‘Rash’ $15 billion promise will rip funds from schools, hospitals and vital transport fixes, says user group
The Public Transport Users Association today slammed Napthine Government plans to commit more billions of dollars to a further extension of its proposed East West Link road project.
“Even the first stage of this road at $8 billion will rip out funding from all public transport improvements for a generation,” said PTUA President Dr Tony Morton. “That includes not only the Melbourne Metro tunnel but also the urgent fixes that are needed to get our local roads and public transport back on track, such as renewed train signalling, level crossing grade separations, suburban extensions and overhauling buses.”
“But the full East West project has a price tag of $15 billion. That will not just imperil all other transport funding for decades,” Dr Morton said. “It will also rip funds out of our schools and hospitals. Victoria simply does not have the fiscal capacity to fritter away $15 billion on a vanity project for road builders that experts agree won’t fix traffic congestion. Not when our train system falls over in a heap every week, our kids are falling behind at school, and ambulances are too overstretched to attend emergencies.”
The government claims the link will create jobs, but Dr Morton said they could do better. “Jobs in road-building only last a couple of years at a time, and then you’ve got to find something else for people to do,” he said. “You create just as many jobs building train lines, and you also get more jobs that last longer because you’re also expanding public transport services.”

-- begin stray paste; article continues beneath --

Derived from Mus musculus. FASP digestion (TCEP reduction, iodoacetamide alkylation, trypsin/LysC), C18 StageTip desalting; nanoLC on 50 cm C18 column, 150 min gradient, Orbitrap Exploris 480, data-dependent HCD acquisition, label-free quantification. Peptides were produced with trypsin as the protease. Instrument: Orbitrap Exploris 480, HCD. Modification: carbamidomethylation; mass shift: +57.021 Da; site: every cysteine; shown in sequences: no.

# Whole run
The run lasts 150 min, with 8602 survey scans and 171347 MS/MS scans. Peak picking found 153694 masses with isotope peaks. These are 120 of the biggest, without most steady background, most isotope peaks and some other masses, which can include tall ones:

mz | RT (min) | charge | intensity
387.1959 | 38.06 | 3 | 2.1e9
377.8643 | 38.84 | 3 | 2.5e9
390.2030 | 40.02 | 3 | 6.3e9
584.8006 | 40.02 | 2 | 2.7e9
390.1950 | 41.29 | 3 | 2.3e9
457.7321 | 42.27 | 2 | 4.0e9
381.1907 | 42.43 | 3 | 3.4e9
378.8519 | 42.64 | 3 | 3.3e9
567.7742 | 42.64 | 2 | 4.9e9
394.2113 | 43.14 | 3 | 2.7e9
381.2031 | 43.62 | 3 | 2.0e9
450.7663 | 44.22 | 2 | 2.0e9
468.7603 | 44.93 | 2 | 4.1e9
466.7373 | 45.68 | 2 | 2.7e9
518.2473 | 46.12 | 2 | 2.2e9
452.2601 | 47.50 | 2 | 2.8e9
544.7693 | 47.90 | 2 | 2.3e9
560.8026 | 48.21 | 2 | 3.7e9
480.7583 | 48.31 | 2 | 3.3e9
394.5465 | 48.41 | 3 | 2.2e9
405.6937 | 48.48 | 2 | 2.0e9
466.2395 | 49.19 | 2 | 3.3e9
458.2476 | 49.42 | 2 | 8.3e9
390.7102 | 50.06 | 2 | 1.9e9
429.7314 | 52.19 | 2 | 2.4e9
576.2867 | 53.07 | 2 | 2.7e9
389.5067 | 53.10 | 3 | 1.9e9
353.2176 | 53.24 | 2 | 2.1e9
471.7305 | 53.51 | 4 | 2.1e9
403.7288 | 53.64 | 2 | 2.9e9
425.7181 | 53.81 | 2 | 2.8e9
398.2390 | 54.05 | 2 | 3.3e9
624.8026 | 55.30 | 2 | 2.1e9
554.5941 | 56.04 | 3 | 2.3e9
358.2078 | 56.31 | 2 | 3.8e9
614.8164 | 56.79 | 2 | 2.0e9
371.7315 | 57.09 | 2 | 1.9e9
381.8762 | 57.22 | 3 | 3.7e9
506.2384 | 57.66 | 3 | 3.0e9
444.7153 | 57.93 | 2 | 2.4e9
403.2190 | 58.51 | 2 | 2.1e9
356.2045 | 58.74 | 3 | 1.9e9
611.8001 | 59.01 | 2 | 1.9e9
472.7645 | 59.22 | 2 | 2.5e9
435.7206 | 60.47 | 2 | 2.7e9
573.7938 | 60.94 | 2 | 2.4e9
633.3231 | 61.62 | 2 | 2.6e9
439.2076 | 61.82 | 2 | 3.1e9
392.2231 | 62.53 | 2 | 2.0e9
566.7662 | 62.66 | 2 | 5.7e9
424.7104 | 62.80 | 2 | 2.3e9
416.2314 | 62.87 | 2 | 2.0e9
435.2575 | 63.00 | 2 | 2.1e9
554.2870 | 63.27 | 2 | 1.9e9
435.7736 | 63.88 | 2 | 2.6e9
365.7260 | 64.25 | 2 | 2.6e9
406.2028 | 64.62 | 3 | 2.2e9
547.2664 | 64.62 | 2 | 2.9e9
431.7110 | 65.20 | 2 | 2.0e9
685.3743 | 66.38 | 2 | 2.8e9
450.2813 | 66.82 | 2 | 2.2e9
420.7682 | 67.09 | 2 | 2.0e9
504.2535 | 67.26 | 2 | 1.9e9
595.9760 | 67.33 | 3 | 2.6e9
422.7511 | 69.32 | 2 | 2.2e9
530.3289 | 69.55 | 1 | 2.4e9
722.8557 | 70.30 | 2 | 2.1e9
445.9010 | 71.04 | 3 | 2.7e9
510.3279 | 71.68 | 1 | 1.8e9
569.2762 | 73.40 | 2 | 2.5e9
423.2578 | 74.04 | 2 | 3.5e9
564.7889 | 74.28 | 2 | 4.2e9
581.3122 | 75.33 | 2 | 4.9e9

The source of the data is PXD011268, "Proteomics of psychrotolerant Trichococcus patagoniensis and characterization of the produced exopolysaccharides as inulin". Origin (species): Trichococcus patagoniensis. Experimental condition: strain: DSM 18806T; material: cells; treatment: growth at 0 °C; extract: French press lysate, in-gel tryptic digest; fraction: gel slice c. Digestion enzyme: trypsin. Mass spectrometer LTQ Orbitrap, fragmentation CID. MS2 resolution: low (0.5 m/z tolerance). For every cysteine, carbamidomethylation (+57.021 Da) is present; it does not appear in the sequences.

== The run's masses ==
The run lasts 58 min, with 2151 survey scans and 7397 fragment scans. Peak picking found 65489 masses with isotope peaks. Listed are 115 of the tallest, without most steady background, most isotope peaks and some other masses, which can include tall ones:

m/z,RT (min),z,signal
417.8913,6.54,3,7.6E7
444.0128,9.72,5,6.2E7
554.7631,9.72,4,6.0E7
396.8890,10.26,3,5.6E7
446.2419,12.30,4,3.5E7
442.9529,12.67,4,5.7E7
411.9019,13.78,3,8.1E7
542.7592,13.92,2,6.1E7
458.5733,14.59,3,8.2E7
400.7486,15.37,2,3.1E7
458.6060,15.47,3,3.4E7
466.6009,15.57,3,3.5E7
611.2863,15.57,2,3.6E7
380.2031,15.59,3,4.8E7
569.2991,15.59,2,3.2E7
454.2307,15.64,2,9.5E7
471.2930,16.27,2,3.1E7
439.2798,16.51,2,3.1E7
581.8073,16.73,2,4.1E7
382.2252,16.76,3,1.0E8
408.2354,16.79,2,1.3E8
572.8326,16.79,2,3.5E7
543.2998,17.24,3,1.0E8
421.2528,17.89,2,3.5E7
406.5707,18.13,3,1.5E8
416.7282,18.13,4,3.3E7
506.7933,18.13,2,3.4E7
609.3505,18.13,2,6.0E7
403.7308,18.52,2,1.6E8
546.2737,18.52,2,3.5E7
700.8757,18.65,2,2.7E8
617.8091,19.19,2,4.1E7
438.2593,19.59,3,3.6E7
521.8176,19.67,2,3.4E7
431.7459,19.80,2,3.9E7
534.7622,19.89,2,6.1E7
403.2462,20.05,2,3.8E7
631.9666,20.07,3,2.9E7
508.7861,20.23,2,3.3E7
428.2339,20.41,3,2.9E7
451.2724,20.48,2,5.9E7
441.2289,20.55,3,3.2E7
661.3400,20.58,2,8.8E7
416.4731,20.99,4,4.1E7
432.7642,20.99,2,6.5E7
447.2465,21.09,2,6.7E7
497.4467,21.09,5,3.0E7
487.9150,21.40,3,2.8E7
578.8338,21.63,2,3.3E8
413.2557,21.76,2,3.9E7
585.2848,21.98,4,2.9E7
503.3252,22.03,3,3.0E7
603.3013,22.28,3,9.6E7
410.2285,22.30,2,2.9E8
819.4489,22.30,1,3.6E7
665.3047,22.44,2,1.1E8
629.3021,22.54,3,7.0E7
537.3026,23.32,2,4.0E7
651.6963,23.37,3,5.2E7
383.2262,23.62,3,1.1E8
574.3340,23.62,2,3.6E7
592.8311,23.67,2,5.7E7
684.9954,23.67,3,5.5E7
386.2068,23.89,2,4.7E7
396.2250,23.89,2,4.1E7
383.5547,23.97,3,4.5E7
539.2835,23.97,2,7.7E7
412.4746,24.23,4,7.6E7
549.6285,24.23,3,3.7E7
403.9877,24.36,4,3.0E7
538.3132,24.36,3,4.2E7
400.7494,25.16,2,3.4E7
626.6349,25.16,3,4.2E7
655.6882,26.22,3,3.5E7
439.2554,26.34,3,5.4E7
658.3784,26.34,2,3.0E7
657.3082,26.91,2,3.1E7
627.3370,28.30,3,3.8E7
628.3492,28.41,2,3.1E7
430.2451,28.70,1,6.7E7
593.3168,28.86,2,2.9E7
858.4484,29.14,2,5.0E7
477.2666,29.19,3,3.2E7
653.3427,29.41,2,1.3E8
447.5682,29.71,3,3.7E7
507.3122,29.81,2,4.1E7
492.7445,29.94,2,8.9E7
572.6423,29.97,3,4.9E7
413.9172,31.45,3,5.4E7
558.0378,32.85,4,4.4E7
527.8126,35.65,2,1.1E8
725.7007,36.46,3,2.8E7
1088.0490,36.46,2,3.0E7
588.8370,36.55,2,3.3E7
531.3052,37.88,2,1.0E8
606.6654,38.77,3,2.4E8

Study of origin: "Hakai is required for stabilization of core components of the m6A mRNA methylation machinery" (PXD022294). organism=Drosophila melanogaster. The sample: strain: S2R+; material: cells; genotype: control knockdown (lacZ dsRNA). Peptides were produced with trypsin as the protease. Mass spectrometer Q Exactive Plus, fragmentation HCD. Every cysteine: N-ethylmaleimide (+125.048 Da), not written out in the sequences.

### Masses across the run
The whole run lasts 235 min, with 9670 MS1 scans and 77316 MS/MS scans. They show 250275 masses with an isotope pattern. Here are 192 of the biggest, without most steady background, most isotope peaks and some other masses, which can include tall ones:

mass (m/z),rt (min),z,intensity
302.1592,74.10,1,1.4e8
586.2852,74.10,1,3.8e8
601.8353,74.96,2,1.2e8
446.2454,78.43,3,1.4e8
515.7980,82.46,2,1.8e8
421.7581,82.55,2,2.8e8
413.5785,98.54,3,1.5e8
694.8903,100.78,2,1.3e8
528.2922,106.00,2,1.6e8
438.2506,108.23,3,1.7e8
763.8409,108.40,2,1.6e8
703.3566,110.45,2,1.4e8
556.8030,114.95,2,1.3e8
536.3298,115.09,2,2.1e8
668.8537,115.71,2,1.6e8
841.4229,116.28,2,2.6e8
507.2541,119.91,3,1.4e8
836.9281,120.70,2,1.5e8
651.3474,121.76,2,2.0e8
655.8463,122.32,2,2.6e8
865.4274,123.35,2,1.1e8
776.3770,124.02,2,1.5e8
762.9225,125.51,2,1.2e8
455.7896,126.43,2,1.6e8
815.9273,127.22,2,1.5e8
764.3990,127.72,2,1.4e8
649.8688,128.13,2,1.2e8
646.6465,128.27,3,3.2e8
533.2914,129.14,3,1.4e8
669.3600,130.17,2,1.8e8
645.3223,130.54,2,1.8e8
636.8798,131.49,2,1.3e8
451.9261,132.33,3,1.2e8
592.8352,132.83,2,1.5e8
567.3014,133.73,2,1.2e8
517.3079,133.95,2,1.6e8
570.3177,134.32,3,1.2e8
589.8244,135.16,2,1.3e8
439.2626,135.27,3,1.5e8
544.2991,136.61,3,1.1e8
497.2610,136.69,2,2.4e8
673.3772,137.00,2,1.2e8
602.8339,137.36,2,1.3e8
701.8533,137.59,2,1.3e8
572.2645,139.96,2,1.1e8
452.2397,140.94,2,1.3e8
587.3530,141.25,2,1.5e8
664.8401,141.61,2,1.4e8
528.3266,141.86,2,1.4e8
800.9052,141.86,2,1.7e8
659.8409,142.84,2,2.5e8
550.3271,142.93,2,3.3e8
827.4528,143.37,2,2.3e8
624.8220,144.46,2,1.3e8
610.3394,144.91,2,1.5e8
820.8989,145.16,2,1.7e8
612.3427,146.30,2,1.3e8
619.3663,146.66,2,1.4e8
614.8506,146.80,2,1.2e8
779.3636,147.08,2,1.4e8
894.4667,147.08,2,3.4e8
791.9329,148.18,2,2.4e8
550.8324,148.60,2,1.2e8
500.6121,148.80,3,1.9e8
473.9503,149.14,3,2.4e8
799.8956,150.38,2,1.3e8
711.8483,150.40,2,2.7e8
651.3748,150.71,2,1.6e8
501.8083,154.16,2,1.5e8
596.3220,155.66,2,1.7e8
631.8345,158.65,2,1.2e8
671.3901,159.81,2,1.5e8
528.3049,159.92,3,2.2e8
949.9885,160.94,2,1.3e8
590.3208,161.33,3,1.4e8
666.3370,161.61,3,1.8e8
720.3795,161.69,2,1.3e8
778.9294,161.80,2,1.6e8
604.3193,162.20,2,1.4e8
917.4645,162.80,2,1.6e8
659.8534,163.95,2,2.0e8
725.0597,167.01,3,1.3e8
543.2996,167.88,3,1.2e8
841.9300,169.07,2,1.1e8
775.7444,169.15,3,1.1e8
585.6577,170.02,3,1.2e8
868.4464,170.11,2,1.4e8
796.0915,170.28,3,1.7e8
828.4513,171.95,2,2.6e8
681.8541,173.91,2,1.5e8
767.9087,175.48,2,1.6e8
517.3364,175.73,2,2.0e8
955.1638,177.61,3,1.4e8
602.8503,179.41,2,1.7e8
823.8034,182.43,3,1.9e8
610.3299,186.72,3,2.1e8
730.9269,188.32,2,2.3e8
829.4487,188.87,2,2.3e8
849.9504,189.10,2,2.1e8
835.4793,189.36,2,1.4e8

“In Victoria we’re very good at talking about public transport while we build roads,” said Dr Morton. “This government may talk about how ‘dedicated’ it is to rail projects like Melbourne Metro, but its spending shows otherwise. Not only does it have no intention to do anything about public transport, it wants to ensure future governments won’t have the capacity to do anything either.”
“We believe the Victorian public have been played for fools one time too many, by a government that made promises about public transport, only to turn its back and march straight back to the 1950s,” Dr Morton concluded. “To expect to win votes this way in the 21st century defies belief.”